If you really want the car and suspension to be track worthy, you'll have to go to full coilovers and then the car can be set up properly for race slicks.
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Last edited by thstone; 10-17-2012 at 12:44 PM.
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Old 10-19-2012, 01:37 PM   #10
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My experience? Not too much. Ive only done a season of autoX ( almost every weekend ) and a few 1.5 endurance kart races

Im usually in the top 3 or 4 with the SCCA or PCA in my class, but I have a lot more improving to do. I do understand it takes years to autoX well, and ive just started.

I was hoping to slice off another 4-5 secs between sticky tires and suspension work, and develop more as a driver in the mean time.

It looks a set of coilovers are what im looking for.

Do the Hoosier A6s need 3 degs of neg camber? I dont know if GT3 control arms are in my budget this year.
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Old 10-19-2012, 02:23 PM   #11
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My advice is to spend the money on seat time until you are running near the top of your stock class. When you can drive better than the car, THEN start upgrading it.

This week, on the British tv show "5th Gear", they took a rookie driver and compared her lap times as follows:

1. Stock car
2. ECU upgrade for more power (no other improvements)
3. Aftermarket exhaust for more power (no other improvements)
4. Stickier tires (no other improvements)
5. Stock car with professional driving instruction

Guess which was fastest? Yep, #5. At this level of the game, its almost all about the skill of the driver.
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Old 10-20-2012, 05:56 AM   #12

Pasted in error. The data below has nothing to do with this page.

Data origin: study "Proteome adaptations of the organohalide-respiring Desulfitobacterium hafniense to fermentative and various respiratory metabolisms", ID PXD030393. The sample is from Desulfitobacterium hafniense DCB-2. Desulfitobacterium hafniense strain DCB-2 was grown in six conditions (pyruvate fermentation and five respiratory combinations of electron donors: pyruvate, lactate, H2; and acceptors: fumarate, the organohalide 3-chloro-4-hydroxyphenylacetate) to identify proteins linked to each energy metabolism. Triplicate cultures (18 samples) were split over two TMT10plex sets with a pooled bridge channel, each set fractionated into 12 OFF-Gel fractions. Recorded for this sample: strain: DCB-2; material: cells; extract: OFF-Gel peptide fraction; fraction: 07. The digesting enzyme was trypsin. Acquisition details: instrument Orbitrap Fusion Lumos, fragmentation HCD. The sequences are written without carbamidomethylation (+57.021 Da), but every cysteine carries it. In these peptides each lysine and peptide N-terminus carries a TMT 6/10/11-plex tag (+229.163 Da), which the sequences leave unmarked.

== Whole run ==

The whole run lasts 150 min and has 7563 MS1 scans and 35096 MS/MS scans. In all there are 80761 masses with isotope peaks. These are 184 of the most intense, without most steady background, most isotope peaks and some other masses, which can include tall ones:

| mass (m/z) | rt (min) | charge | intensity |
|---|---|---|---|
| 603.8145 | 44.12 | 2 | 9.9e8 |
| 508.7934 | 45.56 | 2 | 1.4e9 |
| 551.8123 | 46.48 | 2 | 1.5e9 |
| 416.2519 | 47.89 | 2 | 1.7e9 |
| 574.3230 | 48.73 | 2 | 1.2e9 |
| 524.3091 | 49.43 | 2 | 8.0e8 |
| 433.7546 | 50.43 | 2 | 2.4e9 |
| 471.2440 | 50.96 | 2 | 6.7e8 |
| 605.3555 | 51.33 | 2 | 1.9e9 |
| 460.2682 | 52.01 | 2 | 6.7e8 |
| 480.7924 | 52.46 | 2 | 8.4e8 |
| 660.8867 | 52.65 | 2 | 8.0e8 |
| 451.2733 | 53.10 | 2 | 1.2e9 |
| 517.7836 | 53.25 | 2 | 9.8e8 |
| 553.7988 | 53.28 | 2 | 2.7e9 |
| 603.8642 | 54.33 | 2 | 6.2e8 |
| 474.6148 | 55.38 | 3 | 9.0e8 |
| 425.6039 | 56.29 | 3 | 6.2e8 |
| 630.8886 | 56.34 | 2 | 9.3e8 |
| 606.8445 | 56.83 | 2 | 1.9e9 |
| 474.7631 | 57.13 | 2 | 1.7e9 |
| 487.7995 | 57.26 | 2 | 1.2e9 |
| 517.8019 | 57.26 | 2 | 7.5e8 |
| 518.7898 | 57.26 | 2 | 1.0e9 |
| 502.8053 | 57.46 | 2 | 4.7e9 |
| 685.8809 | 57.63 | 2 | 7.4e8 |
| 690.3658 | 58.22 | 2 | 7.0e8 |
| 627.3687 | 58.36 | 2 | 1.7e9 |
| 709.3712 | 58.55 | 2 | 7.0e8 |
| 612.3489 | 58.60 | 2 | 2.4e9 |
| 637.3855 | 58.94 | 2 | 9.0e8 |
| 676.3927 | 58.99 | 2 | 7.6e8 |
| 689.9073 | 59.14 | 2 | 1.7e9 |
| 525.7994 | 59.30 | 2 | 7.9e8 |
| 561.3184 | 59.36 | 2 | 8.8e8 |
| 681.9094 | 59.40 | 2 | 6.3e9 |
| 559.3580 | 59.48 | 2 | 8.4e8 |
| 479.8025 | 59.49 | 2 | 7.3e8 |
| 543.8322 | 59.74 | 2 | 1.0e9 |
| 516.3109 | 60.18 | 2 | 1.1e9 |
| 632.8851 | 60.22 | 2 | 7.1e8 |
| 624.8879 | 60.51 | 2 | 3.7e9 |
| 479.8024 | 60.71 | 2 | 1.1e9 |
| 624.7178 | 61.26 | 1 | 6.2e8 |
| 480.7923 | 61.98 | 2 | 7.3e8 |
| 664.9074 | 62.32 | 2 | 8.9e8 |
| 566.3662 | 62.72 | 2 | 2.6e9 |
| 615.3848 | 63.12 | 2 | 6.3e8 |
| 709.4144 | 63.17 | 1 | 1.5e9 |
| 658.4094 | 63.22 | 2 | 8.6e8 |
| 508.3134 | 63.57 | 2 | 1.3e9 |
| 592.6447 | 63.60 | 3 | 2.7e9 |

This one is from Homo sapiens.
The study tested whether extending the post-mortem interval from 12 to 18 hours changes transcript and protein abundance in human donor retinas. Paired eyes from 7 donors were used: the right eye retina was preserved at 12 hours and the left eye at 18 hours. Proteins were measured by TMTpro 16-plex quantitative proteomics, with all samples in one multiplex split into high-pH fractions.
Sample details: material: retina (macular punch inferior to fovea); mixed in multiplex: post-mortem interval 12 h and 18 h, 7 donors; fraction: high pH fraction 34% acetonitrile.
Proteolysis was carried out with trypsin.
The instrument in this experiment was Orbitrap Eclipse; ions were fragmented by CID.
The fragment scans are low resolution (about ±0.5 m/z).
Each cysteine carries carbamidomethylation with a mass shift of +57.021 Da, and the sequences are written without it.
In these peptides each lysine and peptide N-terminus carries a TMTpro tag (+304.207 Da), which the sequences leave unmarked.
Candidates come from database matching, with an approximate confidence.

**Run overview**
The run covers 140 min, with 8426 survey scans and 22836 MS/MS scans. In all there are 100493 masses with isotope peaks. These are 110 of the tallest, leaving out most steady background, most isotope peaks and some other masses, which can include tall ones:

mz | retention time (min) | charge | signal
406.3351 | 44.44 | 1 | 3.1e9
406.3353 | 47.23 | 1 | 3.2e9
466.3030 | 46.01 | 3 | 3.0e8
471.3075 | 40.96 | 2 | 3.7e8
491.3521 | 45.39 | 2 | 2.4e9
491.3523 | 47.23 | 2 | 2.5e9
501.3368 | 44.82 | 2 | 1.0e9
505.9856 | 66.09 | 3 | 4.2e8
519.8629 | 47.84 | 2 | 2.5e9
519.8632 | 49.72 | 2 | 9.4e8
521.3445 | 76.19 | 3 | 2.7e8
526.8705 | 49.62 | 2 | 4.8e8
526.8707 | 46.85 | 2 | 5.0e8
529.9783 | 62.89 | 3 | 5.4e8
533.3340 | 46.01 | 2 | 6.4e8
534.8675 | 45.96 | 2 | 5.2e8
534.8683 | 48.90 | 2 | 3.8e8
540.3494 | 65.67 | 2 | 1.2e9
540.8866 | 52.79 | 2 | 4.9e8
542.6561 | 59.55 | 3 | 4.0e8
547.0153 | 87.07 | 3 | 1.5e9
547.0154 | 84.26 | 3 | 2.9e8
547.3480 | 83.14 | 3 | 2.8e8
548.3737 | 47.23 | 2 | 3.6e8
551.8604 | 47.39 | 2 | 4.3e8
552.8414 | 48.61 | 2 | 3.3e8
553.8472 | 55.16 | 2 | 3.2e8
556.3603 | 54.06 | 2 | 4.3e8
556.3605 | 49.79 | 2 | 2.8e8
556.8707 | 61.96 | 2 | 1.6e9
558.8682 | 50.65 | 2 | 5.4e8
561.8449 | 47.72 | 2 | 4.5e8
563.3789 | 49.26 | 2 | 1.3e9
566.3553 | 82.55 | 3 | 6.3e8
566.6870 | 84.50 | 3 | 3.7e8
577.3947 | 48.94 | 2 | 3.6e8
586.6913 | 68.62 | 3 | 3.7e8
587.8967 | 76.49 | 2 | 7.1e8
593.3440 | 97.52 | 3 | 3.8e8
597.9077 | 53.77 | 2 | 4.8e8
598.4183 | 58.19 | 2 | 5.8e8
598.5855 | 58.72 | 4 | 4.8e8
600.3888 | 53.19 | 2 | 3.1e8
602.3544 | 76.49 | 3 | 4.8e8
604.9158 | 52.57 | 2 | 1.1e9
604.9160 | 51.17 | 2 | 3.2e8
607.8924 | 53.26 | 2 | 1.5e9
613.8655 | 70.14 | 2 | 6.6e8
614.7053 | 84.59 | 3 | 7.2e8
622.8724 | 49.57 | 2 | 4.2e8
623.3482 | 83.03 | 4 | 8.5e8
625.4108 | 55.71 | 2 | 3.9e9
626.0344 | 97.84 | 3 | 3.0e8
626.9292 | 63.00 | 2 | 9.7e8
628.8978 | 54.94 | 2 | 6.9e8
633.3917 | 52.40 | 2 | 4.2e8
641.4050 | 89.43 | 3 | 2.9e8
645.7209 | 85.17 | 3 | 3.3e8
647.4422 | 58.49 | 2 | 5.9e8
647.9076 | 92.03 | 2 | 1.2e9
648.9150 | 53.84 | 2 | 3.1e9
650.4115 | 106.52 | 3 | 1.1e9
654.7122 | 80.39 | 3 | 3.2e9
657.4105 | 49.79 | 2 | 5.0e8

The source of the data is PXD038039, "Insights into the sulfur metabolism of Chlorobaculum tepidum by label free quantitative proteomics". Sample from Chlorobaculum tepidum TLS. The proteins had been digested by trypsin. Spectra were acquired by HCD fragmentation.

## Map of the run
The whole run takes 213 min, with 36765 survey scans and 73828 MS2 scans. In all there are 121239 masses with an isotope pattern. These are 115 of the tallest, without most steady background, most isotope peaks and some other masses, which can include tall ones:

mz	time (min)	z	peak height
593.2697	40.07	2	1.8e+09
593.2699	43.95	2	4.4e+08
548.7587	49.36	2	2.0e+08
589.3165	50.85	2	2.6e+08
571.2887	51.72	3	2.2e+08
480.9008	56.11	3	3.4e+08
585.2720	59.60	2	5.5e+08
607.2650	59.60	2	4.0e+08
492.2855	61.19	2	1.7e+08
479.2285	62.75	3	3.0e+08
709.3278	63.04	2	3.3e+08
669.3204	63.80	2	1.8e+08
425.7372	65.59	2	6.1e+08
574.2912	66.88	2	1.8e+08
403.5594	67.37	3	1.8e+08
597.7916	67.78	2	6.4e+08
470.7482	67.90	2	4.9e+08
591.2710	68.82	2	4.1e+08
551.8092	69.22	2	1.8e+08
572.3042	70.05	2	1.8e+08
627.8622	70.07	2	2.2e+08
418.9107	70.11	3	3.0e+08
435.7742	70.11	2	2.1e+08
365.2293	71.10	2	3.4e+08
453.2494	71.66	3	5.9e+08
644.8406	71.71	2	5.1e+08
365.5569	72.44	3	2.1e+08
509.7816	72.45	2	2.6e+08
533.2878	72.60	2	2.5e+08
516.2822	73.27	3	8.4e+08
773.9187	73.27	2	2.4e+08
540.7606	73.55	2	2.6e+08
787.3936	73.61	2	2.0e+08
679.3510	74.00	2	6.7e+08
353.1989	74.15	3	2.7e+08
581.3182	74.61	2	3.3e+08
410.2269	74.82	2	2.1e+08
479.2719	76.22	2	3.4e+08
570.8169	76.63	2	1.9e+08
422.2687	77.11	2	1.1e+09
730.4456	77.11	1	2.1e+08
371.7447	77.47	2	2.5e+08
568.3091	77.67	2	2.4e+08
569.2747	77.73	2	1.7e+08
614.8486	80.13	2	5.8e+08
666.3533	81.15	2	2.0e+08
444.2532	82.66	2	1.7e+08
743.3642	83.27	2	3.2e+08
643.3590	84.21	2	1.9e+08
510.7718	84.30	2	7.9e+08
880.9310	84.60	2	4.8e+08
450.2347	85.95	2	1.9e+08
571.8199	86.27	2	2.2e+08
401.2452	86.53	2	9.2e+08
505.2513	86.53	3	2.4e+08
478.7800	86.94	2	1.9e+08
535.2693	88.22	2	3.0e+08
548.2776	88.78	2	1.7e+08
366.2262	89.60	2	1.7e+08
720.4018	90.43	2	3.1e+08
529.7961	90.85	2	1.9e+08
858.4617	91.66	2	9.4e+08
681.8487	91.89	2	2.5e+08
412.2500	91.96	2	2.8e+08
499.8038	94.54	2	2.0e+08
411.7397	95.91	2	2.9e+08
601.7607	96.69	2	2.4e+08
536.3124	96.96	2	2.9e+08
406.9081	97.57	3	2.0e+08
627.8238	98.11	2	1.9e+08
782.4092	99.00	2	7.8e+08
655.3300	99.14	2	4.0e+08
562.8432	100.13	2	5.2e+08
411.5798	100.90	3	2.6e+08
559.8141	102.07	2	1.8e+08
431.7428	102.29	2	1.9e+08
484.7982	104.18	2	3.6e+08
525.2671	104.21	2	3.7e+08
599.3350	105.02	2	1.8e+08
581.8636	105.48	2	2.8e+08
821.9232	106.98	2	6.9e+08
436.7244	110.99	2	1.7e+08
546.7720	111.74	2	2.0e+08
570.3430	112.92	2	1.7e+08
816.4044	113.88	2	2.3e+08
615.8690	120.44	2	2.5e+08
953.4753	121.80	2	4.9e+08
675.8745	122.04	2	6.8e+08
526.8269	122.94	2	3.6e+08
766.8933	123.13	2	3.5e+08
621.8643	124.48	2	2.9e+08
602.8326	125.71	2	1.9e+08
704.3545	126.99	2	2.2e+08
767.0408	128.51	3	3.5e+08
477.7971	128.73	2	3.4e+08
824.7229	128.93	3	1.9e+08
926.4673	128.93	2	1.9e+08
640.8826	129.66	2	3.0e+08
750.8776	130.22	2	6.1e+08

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The Hoosiers like -3 degrees, as do the Nitto NT01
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Old 10-20-2012, 06:07 AM   #13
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Quote:
Originally Posted by thstone View Post
My advice is to spend the money on seat time until you are running near the top of your stock class. When you can drive better than the car, THEN start upgrading it.

This week, on the British tv show "5th Gear", they took a rookie driver and compared her lap times as follows:

1. Stock car
2. ECU upgrade for more power (no other improvements)
3. Aftermarket exhaust for more power (no other improvements)
4. Stickier tires (no other improvements)
5. Stock car with professional driving instruction

Guess which was fastest? Yep, #5. At this level of the game, its almost all about the skill of the driver.
I saw the same show and it made an excellent point--more seat time/instruction trumps HP/traction gains with the inexperienced driver.

Having said that, after spending a couple years doing auto-x on street tires, I immediately gained a couple of seconds when I moved over to Kumho Victoracers. Great for auto-x, no so great for DE's.

Which raises another issue-- track tires need to get to their optimal heat range for maximum traction; I'm not sure how easy it is to get to those temps during an auto-x if you're doing single laps with a waiting period in between laps and ambient temps aren't in the 90's.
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Old 10-20-2012, 02:50 PM   #14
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Quote:
Originally Posted by thstone View Post
My advice is to spend the money on seat time until you are running near the top of your stock class. When you can drive better than the car, THEN start upgrading it.

This week, on the British tv show "5th Gear", they took a rookie driver and compared her lap times as follows:

1. Stock car
2. ECU upgrade for more power (no other improvements)
3. Aftermarket exhaust for more power (no other improvements)
4. Stickier tires (no other improvements)
5. Stock car with professional driving instruction

Guess which was fastest? Yep, #5. At this level of the game, its almost all about the skill of the driver.
That's season 21, episode 1 for anyone interested in watching on your favorite streaming video web site.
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Old 10-21-2012, 10:08 PM   #15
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Originally Posted by j.fro View Post
The Hoosiers like -3 degrees
... Which is why 1 DE day (50 laps) on Hoosier A6 tires and M030 suspension would thoroughly destroy $1500 worth of nice soft race rubber. A less than ideal plan. NT-01 and V710s are far more tolerant of "camber challenged" cars but still work best with -2 degrees at least according to my tire wear patterns.

Nitto NT01 R-Compound Tire - Test & Review - Popular Hot Rodding